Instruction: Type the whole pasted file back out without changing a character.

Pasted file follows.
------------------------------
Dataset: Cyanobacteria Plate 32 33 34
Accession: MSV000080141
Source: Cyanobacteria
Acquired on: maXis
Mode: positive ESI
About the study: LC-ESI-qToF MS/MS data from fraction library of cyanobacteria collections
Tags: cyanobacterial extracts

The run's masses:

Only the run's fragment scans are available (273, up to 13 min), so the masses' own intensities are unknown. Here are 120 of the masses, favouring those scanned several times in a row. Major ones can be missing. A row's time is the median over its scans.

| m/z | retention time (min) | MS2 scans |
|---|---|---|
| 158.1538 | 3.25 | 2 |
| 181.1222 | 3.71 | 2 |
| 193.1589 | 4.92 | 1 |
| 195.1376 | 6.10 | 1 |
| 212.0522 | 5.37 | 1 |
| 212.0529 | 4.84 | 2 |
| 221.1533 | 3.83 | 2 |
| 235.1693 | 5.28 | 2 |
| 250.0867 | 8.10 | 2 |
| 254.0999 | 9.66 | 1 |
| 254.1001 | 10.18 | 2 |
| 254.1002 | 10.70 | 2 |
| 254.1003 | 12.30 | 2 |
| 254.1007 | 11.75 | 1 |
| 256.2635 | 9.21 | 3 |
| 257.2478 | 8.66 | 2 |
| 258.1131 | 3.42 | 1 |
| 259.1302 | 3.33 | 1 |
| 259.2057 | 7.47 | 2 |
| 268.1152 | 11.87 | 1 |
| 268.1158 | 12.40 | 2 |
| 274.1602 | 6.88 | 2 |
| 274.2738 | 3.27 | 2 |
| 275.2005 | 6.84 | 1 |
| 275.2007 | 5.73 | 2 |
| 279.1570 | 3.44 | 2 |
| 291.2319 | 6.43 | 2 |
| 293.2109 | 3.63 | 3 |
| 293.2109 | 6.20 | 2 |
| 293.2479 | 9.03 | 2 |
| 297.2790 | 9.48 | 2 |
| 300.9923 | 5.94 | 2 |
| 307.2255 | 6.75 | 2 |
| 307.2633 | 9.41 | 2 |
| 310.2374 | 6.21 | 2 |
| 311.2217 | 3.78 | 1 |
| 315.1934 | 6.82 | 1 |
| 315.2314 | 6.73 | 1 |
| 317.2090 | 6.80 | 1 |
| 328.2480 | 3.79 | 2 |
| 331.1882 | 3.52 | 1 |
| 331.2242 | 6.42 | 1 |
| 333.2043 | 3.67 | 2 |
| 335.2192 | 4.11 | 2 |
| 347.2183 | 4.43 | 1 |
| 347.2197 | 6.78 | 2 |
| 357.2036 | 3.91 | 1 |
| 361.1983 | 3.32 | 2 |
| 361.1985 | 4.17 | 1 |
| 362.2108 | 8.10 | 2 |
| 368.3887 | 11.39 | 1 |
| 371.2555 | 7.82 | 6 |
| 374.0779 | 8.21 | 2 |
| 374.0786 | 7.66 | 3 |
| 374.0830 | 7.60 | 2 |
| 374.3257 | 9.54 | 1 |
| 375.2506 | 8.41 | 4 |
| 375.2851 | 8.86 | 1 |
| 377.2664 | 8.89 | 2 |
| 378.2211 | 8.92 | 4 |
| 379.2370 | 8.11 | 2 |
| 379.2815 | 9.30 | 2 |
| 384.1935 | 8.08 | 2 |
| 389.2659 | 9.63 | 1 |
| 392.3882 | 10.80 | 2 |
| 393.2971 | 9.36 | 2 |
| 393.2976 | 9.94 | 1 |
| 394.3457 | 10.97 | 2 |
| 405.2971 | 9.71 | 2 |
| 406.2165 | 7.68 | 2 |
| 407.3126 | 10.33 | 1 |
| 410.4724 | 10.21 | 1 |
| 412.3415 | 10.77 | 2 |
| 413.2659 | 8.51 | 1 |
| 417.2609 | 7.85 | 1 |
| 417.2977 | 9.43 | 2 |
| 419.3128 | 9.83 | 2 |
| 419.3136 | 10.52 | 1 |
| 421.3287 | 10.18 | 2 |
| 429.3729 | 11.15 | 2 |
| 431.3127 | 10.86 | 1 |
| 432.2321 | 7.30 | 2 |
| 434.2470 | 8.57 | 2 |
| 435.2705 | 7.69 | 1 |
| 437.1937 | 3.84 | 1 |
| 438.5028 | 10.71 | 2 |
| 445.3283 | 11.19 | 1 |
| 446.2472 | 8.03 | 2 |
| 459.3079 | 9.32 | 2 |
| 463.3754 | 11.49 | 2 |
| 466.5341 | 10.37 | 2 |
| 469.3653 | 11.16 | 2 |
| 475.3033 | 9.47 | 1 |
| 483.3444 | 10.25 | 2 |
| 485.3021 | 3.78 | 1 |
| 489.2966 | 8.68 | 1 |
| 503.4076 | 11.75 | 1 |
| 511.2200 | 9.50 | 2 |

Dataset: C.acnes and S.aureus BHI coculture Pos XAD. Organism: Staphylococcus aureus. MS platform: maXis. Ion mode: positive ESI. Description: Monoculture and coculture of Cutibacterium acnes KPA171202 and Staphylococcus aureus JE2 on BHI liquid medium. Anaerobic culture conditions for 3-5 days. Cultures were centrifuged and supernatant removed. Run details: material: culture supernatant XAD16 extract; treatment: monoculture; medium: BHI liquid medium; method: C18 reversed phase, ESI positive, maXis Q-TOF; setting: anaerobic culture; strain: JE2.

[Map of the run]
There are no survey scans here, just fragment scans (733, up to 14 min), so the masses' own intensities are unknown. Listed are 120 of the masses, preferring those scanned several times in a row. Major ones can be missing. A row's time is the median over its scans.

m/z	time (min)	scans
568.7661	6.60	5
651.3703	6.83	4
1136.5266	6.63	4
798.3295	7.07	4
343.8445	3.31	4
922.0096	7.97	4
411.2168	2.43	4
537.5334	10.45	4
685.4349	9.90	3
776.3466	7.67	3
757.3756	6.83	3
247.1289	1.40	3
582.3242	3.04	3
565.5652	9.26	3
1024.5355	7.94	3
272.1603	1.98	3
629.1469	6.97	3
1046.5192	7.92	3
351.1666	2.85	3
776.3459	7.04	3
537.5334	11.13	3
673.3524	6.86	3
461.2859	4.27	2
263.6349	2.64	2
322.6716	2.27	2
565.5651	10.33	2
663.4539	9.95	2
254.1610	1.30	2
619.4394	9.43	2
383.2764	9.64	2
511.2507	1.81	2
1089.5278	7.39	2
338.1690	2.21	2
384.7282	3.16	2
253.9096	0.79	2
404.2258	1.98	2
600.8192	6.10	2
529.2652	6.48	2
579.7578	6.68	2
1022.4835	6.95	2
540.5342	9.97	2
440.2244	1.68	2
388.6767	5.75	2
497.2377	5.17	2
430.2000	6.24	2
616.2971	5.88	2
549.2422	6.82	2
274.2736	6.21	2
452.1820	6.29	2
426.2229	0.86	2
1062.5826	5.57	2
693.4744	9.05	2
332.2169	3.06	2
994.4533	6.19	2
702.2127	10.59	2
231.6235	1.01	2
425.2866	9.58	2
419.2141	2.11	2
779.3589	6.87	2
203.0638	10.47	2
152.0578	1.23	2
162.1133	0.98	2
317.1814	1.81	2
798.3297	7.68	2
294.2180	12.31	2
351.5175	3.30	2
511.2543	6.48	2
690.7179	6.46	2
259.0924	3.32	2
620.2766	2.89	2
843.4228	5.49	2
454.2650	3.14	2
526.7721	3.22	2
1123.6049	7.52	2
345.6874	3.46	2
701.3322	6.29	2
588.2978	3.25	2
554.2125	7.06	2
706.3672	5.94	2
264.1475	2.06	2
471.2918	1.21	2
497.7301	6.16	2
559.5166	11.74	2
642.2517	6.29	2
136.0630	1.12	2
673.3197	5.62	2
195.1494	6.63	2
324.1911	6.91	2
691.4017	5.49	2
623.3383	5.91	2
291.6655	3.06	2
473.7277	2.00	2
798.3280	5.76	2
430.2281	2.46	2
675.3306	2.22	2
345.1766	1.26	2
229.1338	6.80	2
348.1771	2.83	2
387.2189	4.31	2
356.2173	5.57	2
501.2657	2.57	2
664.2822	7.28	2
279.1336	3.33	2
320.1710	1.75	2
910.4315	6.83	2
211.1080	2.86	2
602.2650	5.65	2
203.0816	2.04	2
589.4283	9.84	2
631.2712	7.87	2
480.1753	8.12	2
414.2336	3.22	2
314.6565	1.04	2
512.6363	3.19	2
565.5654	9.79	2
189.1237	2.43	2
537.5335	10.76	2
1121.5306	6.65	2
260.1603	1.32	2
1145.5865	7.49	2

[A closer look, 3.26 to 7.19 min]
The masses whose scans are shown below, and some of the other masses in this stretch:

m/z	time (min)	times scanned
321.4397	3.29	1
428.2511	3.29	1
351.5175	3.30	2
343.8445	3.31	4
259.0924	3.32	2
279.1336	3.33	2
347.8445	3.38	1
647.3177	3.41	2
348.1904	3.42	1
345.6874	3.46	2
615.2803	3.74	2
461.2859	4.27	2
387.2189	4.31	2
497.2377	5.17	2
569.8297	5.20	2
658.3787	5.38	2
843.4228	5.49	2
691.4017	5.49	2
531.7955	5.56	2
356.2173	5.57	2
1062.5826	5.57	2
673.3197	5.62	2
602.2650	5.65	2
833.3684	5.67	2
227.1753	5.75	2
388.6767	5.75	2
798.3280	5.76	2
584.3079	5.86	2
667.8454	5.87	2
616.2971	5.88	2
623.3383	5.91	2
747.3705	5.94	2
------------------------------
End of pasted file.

Dataset: Cyanobacteria Plate 32 33 34
Accession: MSV000080141
Source: Cyanobacteria
Acquired on: maXis
Mode: positive ESI
About the study: LC-ESI-qToF MS/MS data from fraction library of cyanobacteria collections
Tags: cyanobacterial extracts

The run's masses:

Only the run's fragment scans are available (273, up to 13 min), so the masses' own intensities are unknown. Here are 120 of the masses, favouring those scanned several times in a row. Major ones can be missing. A row's time is the median over its scans.

| m/z | retention time (min) | MS2 scans |
|---|---|---|
| 158.1538 | 3.25 | 2 |
| 181.1222 | 3.71 | 2 |
| 193.1589 | 4.92 | 1 |
| 195.1376 | 6.10 | 1 |
| 212.0522 | 5.37 | 1 |
| 212.0529 | 4.84 | 2 |
| 221.1533 | 3.83 | 2 |
| 235.1693 | 5.28 | 2 |
| 250.0867 | 8.10 | 2 |
| 254.0999 | 9.66 | 1 |
| 254.1001 | 10.18 | 2 |
| 254.1002 | 10.70 | 2 |
| 254.1003 | 12.30 | 2 |
| 254.1007 | 11.75 | 1 |
| 256.2635 | 9.21 | 3 |
| 257.2478 | 8.66 | 2 |
| 258.1131 | 3.42 | 1 |
| 259.1302 | 3.33 | 1 |
| 259.2057 | 7.47 | 2 |
| 268.1152 | 11.87 | 1 |
| 268.1158 | 12.40 | 2 |
| 274.1602 | 6.88 | 2 |
| 274.2738 | 3.27 | 2 |
| 275.2005 | 6.84 | 1 |
| 275.2007 | 5.73 | 2 |
| 279.1570 | 3.44 | 2 |
| 291.2319 | 6.43 | 2 |
| 293.2109 | 3.63 | 3 |
| 293.2109 | 6.20 | 2 |
| 293.2479 | 9.03 | 2 |
| 297.2790 | 9.48 | 2 |
| 300.9923 | 5.94 | 2 |
| 307.2255 | 6.75 | 2 |
| 307.2633 | 9.41 | 2 |
| 310.2374 | 6.21 | 2 |
| 311.2217 | 3.78 | 1 |
| 315.1934 | 6.82 | 1 |
| 315.2314 | 6.73 | 1 |
| 317.2090 | 6.80 | 1 |
| 328.2480 | 3.79 | 2 |
| 331.1882 | 3.52 | 1 |
| 331.2242 | 6.42 | 1 |
| 333.2043 | 3.67 | 2 |
| 335.2192 | 4.11 | 2 |
| 347.2183 | 4.43 | 1 |
| 347.2197 | 6.78 | 2 |
| 357.2036 | 3.91 | 1 |
| 361.1983 | 3.32 | 2 |
| 361.1985 | 4.17 | 1 |
| 362.2108 | 8.10 | 2 |
| 368.3887 | 11.39 | 1 |
| 371.2555 | 7.82 | 6 |
| 374.0779 | 8.21 | 2 |
| 374.0786 | 7.66 | 3 |
| 374.0830 | 7.60 | 2 |
| 374.3257 | 9.54 | 1 |
| 375.2506 | 8.41 | 4 |
| 375.2851 | 8.86 | 1 |
| 377.2664 | 8.89 | 2 |
| 378.2211 | 8.92 | 4 |
| 379.2370 | 8.11 | 2 |
| 379.2815 | 9.30 | 2 |
| 384.1935 | 8.08 | 2 |
| 389.2659 | 9.63 | 1 |
| 392.3882 | 10.80 | 2 |
| 393.2971 | 9.36 | 2 |
| 393.2976 | 9.94 | 1 |
| 394.3457 | 10.97 | 2 |
| 405.2971 | 9.71 | 2 |
| 406.2165 | 7.68 | 2 |
| 407.3126 | 10.33 | 1 |
| 410.4724 | 10.21 | 1 |
| 412.3415 | 10.77 | 2 |
| 413.2659 | 8.51 | 1 |
| 417.2609 | 7.85 | 1 |
| 417.2977 | 9.43 | 2 |
| 419.3128 | 9.83 | 2 |
| 419.3136 | 10.52 | 1 |
| 421.3287 | 10.18 | 2 |
| 429.3729 | 11.15 | 2 |
| 431.3127 | 10.86 | 1 |
| 432.2321 | 7.30 | 2 |
| 434.2470 | 8.57 | 2 |
| 435.2705 | 7.69 | 1 |
| 437.1937 | 3.84 | 1 |
| 438.5028 | 10.71 | 2 |
| 445.3283 | 11.19 | 1 |
| 446.2472 | 8.03 | 2 |
| 459.3079 | 9.32 | 2 |
| 463.3754 | 11.49 | 2 |
| 466.5341 | 10.37 | 2 |
| 469.3653 | 11.16 | 2 |
| 475.3033 | 9.47 | 1 |
| 483.3444 | 10.25 | 2 |
| 485.3021 | 3.78 | 1 |
| 489.2966 | 8.68 | 1 |
| 503.4076 | 11.75 | 1 |
| 511.2200 | 9.50 | 2 |

Dataset: C.acnes and S.aureus BHI coculture Pos XAD. Organism: Staphylococcus aureus. MS platform: maXis. Ion mode: positive ESI. Description: Monoculture and coculture of Cutibacterium acnes KPA171202 and Staphylococcus aureus JE2 on BHI liquid medium. Anaerobic culture conditions for 3-5 days. Cultures were centrifuged and supernatant removed. Run details: material: culture supernatant XAD16 extract; treatment: monoculture; medium: BHI liquid medium; method: C18 reversed phase, ESI positive, maXis Q-TOF; setting: anaerobic culture; strain: JE2.

[Map of the run]
There are no survey scans here, just fragment scans (733, up to 14 min), so the masses' own intensities are unknown. Listed are 120 of the masses, preferring those scanned several times in a row. Major ones can be missing. A row's time is the median over its scans.

m/z	time (min)	scans
568.7661	6.60	5
651.3703	6.83	4
1136.5266	6.63	4
798.3295	7.07	4
343.8445	3.31	4
922.0096	7.97	4
411.2168	2.43	4
537.5334	10.45	4
685.4349	9.90	3
776.3466	7.67	3
757.3756	6.83	3
247.1289	1.40	3
582.3242	3.04	3
565.5652	9.26	3
1024.5355	7.94	3
272.1603	1.98	3
629.1469	6.97	3
1046.5192	7.92	3
351.1666	2.85	3
776.3459	7.04	3
537.5334	11.13	3
673.3524	6.86	3
461.2859	4.27	2
263.6349	2.64	2
322.6716	2.27	2
565.5651	10.33	2
663.4539	9.95	2
254.1610	1.30	2
619.4394	9.43	2
383.2764	9.64	2
511.2507	1.81	2
1089.5278	7.39	2
338.1690	2.21	2
384.7282	3.16	2
253.9096	0.79	2
404.2258	1.98	2
600.8192	6.10	2
529.2652	6.48	2
579.7578	6.68	2
1022.4835	6.95	2
540.5342	9.97	2
440.2244	1.68	2
388.6767	5.75	2
497.2377	5.17	2
430.2000	6.24	2
616.2971	5.88	2
549.2422	6.82	2
274.2736	6.21	2
452.1820	6.29	2
426.2229	0.86	2
1062.5826	5.57	2
693.4744	9.05	2
332.2169	3.06	2
994.4533	6.19	2
702.2127	10.59	2
231.6235	1.01	2
425.2866	9.58	2
419.2141	2.11	2
779.3589	6.87	2
203.0638	10.47	2
152.0578	1.23	2
162.1133	0.98	2
317.1814	1.81	2
798.3297	7.68	2
294.2180	12.31	2
351.5175	3.30	2
511.2543	6.48	2
690.7179	6.46	2
259.0924	3.32	2
620.2766	2.89	2
843.4228	5.49	2
454.2650	3.14	2
526.7721	3.22	2
1123.6049	7.52	2
345.6874	3.46	2
701.3322	6.29	2
588.2978	3.25	2
554.2125	7.06	2
706.3672	5.94	2
264.1475	2.06	2
471.2918	1.21	2
497.7301	6.16	2
559.5166	11.74	2
642.2517	6.29	2
136.0630	1.12	2
673.3197	5.62	2
195.1494	6.63	2
324.1911	6.91	2
691.4017	5.49	2
623.3383	5.91	2
291.6655	3.06	2
473.7277	2.00	2
798.3280	5.76	2
430.2281	2.46	2
675.3306	2.22	2
345.1766	1.26	2
229.1338	6.80	2
348.1771	2.83	2
387.2189	4.31	2
356.2173	5.57	2
501.2657	2.57	2
664.2822	7.28	2
279.1336	3.33	2
320.1710	1.75	2
910.4315	6.83	2
211.1080	2.86	2
602.2650	5.65	2
203.0816	2.04	2
589.4283	9.84	2
631.2712	7.87	2
480.1753	8.12	2
414.2336	3.22	2
314.6565	1.04	2
512.6363	3.19	2
565.5654	9.79	2
189.1237	2.43	2
537.5335	10.76	2
1121.5306	6.65	2
260.1603	1.32	2
1145.5865	7.49	2

[A closer look, 3.26 to 7.19 min]
The masses whose scans are shown below, and some of the other masses in this stretch:

m/z	time (min)	times scanned
321.4397	3.29	1
428.2511	3.29	1
351.5175	3.30	2
343.8445	3.31	4
259.0924	3.32	2
279.1336	3.33	2
347.8445	3.38	1
647.3177	3.41	2
348.1904	3.42	1
345.6874	3.46	2
615.2803	3.74	2
461.2859	4.27	2
387.2189	4.31	2
497.2377	5.17	2
569.8297	5.20	2
658.3787	5.38	2
843.4228	5.49	2
691.4017	5.49	2
531.7955	5.56	2
356.2173	5.57	2
1062.5826	5.57	2
673.3197	5.62	2
602.2650	5.65	2
833.3684	5.67	2
227.1753	5.75	2
388.6767	5.75	2
798.3280	5.76	2
584.3079	5.86	2
667.8454	5.87	2
616.2971	5.88	2
623.3383	5.91	2
747.3705	5.94	2